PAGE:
Being a sustainable fashion brand, however, helped El-Sakkout considerably in coping with the COVID-19 crisis. “It was a direction that the market was moving towards, so what happened was that the crisis shed light on the fragile parts of the industry,” she says, “The industry is very fragile, and all the cracks that existed due to its fast production and excessive consumption – which is not sustainable – revealed that it is not built on strong fundamentals that can withstand a crisis.”

Recently, global brands like Gucci have already announced that they are becoming seasonless, and declared that the fashion week calendar is “obsolete.” This statement is incredibly important, as it is the first for a highly reputable brand to embrace the slower and more sustainable process of fashion.

“Everyone now is moving to sustainability or slowing their pace, and stopping the hassle of the different runaway shows and six collections per year, which is pure excess because no one needs this amount of clothes,” El-Sakkout notes.

In Egypt, local brands have already also started to revisit their strategies and to similarly adopt more sustainable practices. “There are local brands that have been reconsidering what they will be doing and are pivoting to a more sustainable strategy. We have a group of designers on WhatsApp where we discuss this together, and testing different modes of operation and how to slow down,” she says.

“So the audience will definitely start seeing a lot of them turning sustainable and trying to slow down with more timeless pieces.”

However, there is fear that this ‘trend’ could also turn counterintuitive and lead to greenwashing – which is giving the false impression to customers on how a brand is following a more socially conscious and environmentally sound process.

“Slower and sustainable is becoming the new trend, some businesses can claim that they are slow and sustainable, but in reality fashion critics can identify that the supply chain was still too fast because they were still producing in excess,” El-Sakkout says. “They didn’t take the time to build the fundamentals for it, because it usually takes time to figure out the supply, and the items themselves, and when you design things, it has to be something that is beyond seasonal, not just because it is the trend.”

El-Sakkout also hopes that there will be more funding and grant opportunities for local designers at a local level, highlighting that smaller brands are only just trying to cope and some have already halted their businesses for a while with little idea of how to move forward later on.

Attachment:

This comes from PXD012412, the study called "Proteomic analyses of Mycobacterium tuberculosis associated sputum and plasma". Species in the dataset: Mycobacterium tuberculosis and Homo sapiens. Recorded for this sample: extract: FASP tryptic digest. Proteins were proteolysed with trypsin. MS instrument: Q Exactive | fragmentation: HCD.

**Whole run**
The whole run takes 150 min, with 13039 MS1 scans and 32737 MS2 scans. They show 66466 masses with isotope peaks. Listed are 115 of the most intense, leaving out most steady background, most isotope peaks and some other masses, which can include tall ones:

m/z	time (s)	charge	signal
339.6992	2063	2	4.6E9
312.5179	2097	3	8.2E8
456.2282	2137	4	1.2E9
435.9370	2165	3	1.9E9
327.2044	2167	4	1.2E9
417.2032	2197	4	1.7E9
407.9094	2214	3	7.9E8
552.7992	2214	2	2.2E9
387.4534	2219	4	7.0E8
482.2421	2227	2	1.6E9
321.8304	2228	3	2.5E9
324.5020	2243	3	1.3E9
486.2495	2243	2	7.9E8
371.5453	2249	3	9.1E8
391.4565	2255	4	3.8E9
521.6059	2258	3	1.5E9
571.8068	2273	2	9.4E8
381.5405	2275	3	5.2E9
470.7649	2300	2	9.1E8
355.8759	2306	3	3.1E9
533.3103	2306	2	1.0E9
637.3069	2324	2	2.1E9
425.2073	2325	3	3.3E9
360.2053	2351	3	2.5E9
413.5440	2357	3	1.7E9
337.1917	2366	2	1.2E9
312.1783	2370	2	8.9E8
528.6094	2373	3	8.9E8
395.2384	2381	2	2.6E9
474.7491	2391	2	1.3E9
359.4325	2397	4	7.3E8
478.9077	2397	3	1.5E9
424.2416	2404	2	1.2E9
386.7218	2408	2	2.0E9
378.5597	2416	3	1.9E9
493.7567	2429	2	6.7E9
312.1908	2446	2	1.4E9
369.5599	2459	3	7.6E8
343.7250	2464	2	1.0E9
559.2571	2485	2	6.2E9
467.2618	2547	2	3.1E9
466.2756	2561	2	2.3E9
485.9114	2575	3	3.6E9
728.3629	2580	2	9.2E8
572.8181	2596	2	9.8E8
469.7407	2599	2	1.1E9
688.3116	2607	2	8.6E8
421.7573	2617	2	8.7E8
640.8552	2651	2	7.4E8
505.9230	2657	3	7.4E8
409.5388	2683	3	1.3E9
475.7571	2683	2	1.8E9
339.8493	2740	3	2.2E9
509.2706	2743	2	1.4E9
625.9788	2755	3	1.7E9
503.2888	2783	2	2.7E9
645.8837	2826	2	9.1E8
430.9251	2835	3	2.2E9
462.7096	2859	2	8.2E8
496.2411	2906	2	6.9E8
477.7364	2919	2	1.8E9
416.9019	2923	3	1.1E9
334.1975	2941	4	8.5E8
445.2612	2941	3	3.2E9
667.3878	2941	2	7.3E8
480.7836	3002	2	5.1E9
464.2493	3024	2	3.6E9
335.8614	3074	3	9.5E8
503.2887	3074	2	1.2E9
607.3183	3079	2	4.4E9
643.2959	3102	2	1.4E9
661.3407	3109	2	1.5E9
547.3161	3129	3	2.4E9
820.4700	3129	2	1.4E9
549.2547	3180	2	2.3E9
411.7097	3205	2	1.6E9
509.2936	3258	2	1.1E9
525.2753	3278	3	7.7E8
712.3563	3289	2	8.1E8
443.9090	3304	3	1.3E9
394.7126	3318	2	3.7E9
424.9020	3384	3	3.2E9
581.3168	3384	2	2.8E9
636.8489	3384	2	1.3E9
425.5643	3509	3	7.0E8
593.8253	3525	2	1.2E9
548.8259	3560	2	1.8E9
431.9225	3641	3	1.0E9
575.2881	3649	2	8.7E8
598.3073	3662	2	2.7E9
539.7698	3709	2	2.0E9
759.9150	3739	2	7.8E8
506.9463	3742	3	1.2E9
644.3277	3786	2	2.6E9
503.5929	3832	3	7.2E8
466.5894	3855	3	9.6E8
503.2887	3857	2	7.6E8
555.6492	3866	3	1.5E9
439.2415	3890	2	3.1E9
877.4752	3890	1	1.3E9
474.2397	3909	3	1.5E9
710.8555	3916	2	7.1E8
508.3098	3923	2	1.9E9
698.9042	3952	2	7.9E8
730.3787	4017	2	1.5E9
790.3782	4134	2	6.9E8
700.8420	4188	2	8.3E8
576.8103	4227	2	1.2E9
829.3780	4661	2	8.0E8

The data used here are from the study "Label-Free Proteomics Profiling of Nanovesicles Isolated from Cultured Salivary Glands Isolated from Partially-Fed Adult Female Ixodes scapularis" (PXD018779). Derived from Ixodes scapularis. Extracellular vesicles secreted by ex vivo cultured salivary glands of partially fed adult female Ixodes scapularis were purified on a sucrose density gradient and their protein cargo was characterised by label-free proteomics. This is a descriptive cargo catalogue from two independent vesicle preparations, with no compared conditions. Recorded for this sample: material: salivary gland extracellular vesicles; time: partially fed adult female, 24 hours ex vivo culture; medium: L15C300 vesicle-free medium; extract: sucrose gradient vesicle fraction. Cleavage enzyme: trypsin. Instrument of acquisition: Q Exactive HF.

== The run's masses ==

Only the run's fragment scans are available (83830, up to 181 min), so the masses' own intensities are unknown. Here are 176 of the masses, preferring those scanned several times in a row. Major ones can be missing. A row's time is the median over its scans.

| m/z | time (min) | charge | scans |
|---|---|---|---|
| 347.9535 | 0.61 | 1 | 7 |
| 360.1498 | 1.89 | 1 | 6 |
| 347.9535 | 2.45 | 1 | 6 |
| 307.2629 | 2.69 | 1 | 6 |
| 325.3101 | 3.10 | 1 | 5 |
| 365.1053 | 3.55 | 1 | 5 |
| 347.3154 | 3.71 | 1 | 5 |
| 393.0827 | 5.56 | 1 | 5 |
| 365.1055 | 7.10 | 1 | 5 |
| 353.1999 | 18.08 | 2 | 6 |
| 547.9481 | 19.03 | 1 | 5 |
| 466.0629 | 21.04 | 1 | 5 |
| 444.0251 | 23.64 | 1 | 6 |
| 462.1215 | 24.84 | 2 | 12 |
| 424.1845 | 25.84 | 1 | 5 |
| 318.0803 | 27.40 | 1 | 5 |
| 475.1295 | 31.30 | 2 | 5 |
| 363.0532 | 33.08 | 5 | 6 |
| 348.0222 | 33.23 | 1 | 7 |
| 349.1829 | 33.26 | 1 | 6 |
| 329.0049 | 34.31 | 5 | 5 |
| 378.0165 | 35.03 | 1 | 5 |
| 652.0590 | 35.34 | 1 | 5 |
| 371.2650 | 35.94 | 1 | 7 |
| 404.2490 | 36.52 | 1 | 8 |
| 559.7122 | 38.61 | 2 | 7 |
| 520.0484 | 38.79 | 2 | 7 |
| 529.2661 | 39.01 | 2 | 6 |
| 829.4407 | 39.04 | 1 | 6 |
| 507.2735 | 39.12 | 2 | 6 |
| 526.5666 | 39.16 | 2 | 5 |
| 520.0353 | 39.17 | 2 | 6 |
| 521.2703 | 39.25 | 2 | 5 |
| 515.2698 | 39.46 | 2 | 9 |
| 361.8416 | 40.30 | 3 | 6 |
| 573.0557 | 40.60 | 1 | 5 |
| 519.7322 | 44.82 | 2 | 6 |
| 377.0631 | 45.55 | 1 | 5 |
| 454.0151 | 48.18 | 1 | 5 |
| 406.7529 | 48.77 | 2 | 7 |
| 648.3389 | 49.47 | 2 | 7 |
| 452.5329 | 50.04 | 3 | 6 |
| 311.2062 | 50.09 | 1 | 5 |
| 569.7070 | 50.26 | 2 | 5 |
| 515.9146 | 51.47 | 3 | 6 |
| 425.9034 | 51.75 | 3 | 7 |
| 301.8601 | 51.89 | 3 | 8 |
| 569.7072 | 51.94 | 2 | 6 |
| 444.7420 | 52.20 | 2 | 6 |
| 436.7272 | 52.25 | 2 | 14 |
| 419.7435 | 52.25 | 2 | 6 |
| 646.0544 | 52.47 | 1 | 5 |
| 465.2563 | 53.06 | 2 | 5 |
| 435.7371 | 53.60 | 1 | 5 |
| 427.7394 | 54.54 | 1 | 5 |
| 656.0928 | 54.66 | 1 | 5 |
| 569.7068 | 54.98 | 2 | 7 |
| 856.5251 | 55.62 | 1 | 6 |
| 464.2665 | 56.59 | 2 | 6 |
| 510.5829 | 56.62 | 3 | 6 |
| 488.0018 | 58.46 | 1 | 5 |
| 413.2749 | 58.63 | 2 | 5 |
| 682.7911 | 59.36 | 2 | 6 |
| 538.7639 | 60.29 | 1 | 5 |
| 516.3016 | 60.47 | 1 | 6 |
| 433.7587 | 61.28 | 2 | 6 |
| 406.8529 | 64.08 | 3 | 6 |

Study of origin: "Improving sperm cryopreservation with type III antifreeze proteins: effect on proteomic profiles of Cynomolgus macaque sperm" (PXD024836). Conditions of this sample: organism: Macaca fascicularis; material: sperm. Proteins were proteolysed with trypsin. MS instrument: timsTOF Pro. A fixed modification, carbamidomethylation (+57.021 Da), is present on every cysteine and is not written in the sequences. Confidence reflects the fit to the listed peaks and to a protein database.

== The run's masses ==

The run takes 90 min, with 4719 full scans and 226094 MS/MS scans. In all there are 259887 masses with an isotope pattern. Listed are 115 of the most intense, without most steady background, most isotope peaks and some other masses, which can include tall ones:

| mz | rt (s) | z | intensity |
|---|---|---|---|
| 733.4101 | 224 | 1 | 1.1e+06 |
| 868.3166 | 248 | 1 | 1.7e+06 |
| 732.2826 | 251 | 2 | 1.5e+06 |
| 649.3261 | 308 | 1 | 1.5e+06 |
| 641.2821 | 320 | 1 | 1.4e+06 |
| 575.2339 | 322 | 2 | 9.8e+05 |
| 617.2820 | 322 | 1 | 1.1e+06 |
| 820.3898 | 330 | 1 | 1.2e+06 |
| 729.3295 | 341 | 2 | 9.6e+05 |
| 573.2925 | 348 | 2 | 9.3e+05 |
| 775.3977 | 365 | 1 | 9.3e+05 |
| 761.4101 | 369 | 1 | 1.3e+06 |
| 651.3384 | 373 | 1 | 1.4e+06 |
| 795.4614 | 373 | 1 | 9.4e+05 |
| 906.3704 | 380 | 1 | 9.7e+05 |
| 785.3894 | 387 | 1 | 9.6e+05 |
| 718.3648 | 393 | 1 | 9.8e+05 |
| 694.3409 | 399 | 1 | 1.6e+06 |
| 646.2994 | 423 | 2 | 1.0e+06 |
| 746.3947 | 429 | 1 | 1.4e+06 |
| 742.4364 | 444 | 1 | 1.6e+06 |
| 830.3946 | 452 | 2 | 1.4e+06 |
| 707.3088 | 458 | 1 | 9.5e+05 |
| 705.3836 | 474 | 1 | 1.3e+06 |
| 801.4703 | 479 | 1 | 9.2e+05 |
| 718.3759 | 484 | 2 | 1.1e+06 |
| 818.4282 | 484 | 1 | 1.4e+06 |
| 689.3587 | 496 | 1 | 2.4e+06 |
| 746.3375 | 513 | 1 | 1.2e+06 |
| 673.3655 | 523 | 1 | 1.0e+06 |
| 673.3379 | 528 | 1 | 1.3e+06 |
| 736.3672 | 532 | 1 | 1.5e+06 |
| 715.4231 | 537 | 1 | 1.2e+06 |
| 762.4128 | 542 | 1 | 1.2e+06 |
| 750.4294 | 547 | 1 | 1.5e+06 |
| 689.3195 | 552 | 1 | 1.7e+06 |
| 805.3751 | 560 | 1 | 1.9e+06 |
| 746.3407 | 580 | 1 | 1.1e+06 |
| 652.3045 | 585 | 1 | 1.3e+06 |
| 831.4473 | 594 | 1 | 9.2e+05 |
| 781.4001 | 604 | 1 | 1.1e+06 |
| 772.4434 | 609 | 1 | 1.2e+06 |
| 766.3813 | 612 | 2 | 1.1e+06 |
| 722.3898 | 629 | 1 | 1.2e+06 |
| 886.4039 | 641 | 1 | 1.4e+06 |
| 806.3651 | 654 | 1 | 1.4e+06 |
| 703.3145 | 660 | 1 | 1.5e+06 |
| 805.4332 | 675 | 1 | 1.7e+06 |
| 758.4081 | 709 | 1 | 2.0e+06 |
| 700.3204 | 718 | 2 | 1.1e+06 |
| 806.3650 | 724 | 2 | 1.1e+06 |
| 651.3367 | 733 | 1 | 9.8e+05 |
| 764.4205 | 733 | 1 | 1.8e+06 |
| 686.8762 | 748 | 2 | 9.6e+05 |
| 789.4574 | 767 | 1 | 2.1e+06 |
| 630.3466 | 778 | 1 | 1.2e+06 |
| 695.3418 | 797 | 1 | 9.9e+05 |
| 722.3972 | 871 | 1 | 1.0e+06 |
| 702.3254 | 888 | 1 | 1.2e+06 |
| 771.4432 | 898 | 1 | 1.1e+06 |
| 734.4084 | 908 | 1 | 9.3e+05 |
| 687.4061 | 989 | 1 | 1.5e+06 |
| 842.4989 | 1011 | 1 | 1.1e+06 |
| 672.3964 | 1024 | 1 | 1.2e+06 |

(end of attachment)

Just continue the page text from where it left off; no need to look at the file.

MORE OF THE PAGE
“Investment and funding opportunities for local designers will affect them drastically. You’ll find some brands have started to hibernate for a while, while others are finding it difficult to pick up with the pace,” she says, “It took us a lot of time to get where we are. This can reset us back quite a bit, and I am hoping that no brands have to completely shut down.”

Mirna Nakhla, founder of Mirna Nakhla

Mirna Nakhla’s Elvira clutch and Aphrodite earrings. Credit: @mirnanakhla.official

After studying Fashion Design at one of the most prestigious universities in the fashion industry, Istituto-Marangoni, Mirna Nakhla decided to create her own opportunity and launch her own brand. For her, the brand is her way of expressing herself and what she identifies with and is inspired by. Initially, it began inside her grandmother’s house, where she found the art book belonging to her great grandfather and was inspired by the drawing of a lotus flower.

However, after struggling for an entire year to find artisans to produce the design that she created by herself, she decided to embark on her career as an independent designer in the market and gradually meet people along the way.

Launched in 2018 as an independent designer, she has managed her entire collection up till now by herself – from social media to production to design and the delivery board, calling it a “one-woman show” for now.

With the COVID-19 pandemic and sales hitting rock bottom, Nakhla is taking this time to slow down and focus more on smaller outputs, rather than expansion and huge productions. “We are a very small business, so this pandemic has obviously affected us, but I am trying to look at it from a different perspective and see it as a good time to get creative,” she says, “before the quarantine, I was working on the jewelry collection, but then the quarantine happened and I couldn’t plan a proper shoot, so I called a friend of mine and used the analog camera I had, and we decided to simply do the shoot in my garden, not plan a huge big shoot.”

“I am not putting any pressure on the brand, we were given this time to slow down and rethink our priorities. Everything was going too fast, and I am taking this time to just take it day-by-day,” she adds.